How to Grow Icelandic Poppies - Stress free!
Icelandic poppies. Their papery translucent petals are the stuff dreams are made of. Like a crushed silk dress that slowly unfurls, there is something so romantic and yet exciting about their delicate petals.
They were, also for three years, my nemesis. For three years, I've tried to germinate thousands of seeds, and every single time, I have failed. Not a single flower to show for my attempts, I had to purchase my plants in.
Until this year. I finally cracked the code on growing Icelandic poppies!
This is important, because everybody loves Icelandic poppies. Growers, brides, florists, retail customers, horticulturists and amateur gardeners can't get enough of them. Even the average person who isn't that familiar with flowers will stop to take in a bouquet of Icelandic poppies.
Now, not all Icelandic poppies are created equal. For us flower growers, there are two varieties that stand out as far as cut flower materials due to their tall stems and coloration and excellent vase life.
The first is the series known as ‘Champagne Bubbles”, which is readily available and extremely prolific as a flower, throwing off masses of silky crinkled blooms.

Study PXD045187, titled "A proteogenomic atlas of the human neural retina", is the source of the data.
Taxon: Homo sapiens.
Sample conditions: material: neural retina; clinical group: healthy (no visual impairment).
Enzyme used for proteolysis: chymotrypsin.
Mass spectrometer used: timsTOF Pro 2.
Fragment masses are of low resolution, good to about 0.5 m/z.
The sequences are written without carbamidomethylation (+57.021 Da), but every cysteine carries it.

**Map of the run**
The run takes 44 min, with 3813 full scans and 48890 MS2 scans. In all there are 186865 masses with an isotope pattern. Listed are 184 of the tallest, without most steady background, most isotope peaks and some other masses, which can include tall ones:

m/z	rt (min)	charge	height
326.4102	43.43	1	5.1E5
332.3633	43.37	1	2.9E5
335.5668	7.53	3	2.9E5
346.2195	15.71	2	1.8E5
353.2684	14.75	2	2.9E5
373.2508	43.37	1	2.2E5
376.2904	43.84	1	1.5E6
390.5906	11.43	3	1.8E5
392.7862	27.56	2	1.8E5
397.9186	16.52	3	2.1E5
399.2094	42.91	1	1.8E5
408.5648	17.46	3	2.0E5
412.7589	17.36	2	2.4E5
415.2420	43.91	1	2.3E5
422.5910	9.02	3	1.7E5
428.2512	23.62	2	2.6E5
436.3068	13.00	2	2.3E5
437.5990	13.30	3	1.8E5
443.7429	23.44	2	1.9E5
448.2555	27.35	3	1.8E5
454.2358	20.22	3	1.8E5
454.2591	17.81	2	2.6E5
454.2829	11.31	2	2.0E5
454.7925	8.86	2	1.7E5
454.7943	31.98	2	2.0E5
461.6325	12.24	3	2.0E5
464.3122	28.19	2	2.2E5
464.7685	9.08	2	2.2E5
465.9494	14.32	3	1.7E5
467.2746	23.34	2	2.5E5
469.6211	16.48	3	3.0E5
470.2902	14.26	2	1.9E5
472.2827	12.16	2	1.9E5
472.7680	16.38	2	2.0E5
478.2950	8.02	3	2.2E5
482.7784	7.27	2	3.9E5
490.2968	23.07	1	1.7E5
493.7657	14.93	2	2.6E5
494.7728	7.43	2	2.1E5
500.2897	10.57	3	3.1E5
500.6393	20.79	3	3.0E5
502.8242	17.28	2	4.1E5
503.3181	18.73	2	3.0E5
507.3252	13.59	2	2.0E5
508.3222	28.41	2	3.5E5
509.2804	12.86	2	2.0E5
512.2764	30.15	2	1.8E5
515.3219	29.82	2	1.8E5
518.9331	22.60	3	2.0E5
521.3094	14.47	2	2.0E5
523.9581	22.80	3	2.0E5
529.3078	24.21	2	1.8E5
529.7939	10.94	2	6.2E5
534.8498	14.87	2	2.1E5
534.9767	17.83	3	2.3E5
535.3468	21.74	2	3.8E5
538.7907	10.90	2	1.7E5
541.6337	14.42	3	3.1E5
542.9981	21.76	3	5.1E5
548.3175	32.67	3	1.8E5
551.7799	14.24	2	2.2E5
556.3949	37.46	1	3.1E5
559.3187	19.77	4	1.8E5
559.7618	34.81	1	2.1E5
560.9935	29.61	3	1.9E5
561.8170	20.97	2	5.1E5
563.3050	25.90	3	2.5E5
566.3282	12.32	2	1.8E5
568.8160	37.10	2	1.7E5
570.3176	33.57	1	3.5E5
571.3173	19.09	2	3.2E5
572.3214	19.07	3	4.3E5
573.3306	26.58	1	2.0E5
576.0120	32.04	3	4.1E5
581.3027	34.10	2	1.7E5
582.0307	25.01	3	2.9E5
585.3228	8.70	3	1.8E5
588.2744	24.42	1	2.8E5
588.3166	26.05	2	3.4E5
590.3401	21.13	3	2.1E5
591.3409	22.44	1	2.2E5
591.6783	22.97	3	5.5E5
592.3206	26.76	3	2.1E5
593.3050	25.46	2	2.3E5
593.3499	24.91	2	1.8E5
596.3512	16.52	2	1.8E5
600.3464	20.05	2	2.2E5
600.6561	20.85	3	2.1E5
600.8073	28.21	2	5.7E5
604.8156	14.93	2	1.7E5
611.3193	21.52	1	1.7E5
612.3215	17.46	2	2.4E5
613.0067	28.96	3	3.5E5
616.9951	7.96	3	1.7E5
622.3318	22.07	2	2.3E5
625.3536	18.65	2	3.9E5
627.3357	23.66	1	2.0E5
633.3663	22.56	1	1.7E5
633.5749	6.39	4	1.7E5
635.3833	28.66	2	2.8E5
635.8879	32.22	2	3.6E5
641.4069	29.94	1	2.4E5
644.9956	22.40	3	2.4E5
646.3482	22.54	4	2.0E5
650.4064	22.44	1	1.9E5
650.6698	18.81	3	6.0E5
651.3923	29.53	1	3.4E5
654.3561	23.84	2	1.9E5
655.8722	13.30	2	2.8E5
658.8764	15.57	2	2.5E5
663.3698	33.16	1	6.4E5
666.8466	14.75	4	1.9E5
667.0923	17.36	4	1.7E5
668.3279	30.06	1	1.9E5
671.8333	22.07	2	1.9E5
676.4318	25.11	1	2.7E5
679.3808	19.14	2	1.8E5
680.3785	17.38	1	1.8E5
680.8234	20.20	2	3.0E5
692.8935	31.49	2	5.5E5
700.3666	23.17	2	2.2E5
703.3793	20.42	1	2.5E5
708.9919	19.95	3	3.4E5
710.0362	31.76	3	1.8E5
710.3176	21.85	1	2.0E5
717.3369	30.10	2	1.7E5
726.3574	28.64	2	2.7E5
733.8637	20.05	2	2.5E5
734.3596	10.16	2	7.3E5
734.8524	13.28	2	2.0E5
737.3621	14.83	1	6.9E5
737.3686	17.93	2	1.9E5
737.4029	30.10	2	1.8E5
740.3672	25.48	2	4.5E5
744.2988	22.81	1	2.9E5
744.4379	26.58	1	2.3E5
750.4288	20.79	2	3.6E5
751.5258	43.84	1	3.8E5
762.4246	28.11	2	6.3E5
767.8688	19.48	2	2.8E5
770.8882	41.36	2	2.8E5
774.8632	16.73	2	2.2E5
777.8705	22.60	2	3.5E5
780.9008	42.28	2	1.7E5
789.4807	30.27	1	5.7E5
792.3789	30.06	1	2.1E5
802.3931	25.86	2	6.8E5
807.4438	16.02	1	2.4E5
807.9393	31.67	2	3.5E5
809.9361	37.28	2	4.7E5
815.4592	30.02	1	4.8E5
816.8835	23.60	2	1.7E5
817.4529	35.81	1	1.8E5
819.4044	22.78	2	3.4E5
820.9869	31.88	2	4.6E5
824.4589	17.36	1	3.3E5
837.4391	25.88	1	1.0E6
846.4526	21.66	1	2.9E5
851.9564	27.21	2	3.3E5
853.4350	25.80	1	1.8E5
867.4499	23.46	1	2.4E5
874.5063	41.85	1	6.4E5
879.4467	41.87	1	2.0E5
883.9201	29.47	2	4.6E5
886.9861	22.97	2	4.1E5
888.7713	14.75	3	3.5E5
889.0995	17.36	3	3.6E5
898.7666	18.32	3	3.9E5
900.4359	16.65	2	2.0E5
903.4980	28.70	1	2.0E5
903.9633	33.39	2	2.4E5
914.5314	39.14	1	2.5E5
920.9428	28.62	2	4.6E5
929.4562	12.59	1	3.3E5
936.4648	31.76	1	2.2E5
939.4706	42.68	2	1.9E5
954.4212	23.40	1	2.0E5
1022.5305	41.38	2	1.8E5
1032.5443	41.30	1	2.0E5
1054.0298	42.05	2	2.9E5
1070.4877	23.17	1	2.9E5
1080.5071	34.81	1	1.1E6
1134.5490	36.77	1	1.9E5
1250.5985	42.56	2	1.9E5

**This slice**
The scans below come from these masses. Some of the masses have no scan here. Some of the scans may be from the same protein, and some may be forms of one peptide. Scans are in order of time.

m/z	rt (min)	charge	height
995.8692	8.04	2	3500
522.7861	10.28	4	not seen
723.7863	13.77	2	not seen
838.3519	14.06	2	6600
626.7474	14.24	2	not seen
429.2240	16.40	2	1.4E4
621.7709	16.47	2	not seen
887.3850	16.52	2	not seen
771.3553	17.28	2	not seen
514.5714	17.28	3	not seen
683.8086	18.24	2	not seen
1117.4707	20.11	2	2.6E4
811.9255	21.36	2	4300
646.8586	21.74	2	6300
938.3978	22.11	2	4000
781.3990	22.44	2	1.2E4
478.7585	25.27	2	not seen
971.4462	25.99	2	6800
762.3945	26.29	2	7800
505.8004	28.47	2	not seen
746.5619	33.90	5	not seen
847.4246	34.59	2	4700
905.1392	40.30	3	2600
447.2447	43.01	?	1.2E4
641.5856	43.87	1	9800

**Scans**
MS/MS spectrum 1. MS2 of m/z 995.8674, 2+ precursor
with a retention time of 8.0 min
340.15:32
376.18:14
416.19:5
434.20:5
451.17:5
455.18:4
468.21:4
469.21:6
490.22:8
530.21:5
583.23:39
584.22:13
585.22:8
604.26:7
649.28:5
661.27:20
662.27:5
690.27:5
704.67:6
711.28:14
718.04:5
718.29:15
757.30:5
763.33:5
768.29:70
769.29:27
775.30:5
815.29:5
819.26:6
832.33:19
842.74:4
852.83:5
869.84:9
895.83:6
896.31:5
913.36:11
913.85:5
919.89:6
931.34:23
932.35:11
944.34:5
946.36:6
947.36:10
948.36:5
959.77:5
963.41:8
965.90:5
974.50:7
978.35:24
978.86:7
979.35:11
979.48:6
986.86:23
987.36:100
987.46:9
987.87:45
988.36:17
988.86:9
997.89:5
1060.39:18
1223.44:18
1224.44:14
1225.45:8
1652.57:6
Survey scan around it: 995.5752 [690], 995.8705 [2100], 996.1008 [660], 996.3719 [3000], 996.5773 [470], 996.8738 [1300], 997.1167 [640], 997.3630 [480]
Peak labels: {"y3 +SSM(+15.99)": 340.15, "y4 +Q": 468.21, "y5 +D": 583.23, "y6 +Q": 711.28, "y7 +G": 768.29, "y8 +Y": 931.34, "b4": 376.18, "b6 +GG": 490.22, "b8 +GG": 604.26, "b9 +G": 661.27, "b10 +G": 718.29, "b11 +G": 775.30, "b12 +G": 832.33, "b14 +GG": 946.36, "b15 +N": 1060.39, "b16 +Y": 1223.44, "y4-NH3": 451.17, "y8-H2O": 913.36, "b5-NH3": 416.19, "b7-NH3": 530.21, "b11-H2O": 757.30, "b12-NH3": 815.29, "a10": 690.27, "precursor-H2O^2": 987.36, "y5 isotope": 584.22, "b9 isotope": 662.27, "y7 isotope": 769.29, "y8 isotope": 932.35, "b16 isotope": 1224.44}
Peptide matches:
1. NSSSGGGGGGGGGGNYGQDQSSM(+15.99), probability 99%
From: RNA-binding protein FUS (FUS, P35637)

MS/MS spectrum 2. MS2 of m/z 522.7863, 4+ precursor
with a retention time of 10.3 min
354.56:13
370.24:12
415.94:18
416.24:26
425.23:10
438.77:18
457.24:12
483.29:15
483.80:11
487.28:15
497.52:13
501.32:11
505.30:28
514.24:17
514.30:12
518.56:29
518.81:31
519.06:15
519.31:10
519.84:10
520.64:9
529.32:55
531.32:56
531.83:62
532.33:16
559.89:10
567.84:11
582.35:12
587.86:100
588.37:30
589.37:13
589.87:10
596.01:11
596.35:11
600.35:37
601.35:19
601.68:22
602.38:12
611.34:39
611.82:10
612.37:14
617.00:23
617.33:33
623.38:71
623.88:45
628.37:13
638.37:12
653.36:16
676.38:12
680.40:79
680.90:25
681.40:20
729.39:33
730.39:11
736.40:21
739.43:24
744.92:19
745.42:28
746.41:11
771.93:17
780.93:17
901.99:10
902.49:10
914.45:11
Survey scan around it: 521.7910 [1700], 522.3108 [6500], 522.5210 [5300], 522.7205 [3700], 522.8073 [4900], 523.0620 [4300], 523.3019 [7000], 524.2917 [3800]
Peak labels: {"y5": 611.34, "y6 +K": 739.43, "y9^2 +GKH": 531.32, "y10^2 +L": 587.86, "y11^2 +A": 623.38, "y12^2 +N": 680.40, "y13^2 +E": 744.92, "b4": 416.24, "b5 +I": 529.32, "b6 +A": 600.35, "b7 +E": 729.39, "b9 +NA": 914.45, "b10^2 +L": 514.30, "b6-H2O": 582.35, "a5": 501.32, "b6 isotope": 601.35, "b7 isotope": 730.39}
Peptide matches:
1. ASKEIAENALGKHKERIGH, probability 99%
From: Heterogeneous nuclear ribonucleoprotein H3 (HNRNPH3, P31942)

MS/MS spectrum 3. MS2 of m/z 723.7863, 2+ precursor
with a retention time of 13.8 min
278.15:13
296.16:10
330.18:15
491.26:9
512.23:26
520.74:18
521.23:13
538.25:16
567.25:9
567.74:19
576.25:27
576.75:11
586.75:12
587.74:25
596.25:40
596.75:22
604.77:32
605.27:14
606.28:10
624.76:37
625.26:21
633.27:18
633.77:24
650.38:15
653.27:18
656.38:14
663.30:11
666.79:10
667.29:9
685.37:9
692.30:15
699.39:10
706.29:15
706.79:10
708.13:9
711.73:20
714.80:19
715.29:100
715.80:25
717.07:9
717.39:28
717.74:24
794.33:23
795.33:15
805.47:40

The second is the ‘Colibri’ series. Bred in Europe by Italian Ranunculus, they were almost discontinued before exploding into popularity with floral designers. An entirely different breed of animal from the Champagne Bubbles, the Colibri poppies are taller, with larger blooms and thicker stems, appearing like an icelandic poppy on steroids
Both of these can be grown from seed, but many people seldom do, and it’s because they’re very a pain in the ass (to be put bluntly). There are a lot of issues along the way that can cause you to lose an entire crop.
That being said, it IS difficult, but not impossible. It took me three years to figure it out, but now I can consistently produce healthy transplants that will bear armloads of poppies this spring. I’ll share what I’ve learned in this guide.